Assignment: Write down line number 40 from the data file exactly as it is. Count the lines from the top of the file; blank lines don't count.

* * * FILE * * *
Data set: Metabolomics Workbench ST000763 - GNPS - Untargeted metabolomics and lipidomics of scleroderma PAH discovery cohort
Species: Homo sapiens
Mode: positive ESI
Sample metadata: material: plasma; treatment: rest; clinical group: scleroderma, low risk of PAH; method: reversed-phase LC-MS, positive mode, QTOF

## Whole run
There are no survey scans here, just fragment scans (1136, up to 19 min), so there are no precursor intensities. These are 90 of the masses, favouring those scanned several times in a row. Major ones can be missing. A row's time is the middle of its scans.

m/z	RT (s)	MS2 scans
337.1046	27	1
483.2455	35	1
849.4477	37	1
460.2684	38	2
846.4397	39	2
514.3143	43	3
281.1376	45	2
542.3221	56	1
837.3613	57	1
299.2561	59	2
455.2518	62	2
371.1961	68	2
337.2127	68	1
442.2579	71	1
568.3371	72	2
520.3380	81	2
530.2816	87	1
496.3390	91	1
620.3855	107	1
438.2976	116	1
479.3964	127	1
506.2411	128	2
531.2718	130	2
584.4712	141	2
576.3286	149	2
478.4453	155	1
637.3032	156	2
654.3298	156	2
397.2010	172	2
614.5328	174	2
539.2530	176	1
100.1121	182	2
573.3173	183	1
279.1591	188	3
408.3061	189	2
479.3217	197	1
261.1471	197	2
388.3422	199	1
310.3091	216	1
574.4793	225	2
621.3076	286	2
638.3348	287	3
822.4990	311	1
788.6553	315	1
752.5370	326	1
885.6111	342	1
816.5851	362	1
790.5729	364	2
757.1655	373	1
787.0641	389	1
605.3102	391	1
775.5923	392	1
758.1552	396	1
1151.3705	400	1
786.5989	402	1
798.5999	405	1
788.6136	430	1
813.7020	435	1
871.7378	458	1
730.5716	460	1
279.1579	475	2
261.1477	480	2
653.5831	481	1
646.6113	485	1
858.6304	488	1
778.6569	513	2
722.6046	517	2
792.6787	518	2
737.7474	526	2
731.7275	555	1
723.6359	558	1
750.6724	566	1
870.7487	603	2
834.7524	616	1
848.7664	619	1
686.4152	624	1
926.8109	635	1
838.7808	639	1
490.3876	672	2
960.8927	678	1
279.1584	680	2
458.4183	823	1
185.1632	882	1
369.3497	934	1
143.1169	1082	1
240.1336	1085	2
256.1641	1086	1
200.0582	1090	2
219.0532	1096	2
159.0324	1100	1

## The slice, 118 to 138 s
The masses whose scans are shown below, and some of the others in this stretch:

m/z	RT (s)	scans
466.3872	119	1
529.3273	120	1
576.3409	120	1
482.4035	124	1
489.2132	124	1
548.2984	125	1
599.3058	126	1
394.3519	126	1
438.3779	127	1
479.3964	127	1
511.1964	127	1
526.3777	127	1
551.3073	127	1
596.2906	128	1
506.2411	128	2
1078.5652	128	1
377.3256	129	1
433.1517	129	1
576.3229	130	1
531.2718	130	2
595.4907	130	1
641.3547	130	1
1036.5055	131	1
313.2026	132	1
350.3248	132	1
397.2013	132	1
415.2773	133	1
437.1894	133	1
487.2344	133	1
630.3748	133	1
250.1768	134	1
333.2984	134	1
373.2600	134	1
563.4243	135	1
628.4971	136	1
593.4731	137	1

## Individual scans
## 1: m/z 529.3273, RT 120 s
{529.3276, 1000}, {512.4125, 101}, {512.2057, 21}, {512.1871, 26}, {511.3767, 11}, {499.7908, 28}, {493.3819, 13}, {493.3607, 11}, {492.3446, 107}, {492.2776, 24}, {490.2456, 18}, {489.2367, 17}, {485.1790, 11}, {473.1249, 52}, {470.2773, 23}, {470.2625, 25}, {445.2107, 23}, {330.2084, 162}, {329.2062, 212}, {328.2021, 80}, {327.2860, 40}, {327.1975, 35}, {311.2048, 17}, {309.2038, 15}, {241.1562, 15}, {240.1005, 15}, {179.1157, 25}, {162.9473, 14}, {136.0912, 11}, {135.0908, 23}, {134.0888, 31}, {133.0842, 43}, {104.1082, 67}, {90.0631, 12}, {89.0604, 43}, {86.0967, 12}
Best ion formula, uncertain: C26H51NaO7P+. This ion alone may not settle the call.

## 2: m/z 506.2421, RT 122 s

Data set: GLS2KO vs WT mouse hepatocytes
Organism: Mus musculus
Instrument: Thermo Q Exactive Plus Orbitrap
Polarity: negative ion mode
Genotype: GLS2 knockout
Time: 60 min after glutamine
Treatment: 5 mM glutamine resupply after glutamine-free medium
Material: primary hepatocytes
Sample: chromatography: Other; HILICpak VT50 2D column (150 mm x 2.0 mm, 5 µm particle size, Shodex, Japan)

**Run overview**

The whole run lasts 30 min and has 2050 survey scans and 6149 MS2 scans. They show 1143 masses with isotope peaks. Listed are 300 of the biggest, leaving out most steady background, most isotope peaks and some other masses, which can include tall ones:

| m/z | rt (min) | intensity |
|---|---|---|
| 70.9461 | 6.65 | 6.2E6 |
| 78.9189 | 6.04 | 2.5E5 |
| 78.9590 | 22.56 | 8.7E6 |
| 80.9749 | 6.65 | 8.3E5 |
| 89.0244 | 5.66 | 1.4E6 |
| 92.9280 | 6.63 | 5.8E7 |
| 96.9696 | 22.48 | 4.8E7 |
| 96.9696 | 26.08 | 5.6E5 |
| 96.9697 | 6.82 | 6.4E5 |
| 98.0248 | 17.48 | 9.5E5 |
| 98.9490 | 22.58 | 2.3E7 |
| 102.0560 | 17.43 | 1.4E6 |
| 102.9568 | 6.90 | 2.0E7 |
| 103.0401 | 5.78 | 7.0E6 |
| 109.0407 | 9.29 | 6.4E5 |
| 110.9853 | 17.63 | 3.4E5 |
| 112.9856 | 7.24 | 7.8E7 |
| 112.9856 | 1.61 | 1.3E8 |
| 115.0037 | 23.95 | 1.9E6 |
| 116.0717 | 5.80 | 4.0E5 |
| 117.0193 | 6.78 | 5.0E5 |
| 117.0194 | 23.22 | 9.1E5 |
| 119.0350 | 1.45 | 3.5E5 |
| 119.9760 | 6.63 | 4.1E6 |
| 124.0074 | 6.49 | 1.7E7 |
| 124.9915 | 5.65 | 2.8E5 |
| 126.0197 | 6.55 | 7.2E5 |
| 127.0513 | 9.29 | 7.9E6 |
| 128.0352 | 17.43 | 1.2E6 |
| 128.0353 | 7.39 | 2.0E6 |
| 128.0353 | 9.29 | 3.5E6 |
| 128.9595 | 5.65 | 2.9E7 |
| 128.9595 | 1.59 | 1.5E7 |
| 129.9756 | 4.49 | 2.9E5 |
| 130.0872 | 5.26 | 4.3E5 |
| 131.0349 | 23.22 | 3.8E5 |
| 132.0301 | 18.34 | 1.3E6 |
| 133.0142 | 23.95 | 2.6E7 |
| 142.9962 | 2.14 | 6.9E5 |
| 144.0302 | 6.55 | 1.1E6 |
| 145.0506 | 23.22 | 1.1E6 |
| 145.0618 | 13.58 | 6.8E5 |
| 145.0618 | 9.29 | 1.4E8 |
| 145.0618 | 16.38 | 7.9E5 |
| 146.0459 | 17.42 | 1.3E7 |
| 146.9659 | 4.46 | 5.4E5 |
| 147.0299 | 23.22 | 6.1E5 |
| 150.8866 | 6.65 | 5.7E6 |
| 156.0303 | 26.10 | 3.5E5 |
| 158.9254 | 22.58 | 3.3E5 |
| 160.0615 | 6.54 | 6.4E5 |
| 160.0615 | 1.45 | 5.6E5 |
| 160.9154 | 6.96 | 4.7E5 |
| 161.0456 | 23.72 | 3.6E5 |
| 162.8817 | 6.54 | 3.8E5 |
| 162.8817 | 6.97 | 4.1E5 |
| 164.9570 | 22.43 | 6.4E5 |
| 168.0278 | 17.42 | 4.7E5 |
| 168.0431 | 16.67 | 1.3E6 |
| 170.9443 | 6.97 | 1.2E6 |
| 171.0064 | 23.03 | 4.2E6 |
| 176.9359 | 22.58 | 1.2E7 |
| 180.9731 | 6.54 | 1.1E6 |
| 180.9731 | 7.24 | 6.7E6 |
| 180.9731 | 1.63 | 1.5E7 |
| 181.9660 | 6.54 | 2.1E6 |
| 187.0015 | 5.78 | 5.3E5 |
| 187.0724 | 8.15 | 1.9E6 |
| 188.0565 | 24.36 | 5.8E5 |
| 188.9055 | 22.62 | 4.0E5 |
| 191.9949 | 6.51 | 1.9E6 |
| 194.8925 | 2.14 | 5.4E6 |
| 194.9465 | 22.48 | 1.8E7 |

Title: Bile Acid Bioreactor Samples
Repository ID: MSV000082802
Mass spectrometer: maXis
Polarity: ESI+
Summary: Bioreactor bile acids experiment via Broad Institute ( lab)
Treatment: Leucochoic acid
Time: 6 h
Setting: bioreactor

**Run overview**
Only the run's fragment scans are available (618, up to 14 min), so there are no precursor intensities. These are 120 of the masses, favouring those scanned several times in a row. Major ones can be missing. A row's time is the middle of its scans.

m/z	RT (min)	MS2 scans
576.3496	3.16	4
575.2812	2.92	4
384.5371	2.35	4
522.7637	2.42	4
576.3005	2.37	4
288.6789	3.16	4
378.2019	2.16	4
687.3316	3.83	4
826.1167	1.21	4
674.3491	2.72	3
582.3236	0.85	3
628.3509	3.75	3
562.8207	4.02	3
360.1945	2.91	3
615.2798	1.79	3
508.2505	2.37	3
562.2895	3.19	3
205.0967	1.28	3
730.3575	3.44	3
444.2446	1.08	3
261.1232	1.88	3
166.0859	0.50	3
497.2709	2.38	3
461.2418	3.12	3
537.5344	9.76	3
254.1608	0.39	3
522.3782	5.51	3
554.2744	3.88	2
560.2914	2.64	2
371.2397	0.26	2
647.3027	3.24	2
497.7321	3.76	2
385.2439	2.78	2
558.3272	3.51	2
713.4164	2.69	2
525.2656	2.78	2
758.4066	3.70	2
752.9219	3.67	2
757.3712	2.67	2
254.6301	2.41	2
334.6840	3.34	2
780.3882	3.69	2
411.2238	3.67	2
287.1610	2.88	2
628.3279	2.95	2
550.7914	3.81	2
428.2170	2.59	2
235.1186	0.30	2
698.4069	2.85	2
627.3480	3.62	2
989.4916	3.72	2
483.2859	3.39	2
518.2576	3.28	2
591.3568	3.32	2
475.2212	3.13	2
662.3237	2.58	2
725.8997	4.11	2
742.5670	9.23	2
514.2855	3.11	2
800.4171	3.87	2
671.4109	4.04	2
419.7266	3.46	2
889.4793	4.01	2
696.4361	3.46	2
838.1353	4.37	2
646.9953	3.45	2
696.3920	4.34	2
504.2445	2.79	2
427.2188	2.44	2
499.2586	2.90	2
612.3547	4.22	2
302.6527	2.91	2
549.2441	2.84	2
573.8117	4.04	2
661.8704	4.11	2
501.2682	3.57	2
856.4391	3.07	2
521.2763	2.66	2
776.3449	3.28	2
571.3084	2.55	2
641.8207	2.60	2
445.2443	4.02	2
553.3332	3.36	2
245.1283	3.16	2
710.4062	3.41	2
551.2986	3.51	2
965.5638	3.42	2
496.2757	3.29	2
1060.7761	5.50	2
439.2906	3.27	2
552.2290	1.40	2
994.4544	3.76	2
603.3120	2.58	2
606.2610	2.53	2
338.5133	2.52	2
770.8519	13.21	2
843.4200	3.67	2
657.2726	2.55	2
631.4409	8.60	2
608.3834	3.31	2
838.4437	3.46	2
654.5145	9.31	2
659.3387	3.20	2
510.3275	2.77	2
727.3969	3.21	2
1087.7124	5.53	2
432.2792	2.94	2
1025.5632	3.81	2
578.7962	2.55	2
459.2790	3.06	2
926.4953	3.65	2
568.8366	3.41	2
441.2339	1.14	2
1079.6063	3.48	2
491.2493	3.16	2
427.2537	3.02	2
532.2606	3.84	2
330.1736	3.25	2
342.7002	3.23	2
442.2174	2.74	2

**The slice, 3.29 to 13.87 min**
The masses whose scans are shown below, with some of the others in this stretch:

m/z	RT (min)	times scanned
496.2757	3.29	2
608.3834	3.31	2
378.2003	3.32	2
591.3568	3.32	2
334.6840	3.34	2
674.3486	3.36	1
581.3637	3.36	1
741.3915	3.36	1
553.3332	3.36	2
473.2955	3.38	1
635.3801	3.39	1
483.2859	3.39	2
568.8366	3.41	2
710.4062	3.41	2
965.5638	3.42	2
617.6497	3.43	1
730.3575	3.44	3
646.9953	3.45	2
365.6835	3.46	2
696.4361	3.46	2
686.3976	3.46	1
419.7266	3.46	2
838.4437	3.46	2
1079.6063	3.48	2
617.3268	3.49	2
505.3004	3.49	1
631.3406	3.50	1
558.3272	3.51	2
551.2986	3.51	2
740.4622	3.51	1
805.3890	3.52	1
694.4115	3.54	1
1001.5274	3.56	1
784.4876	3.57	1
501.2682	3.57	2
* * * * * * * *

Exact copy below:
573.3173	183	1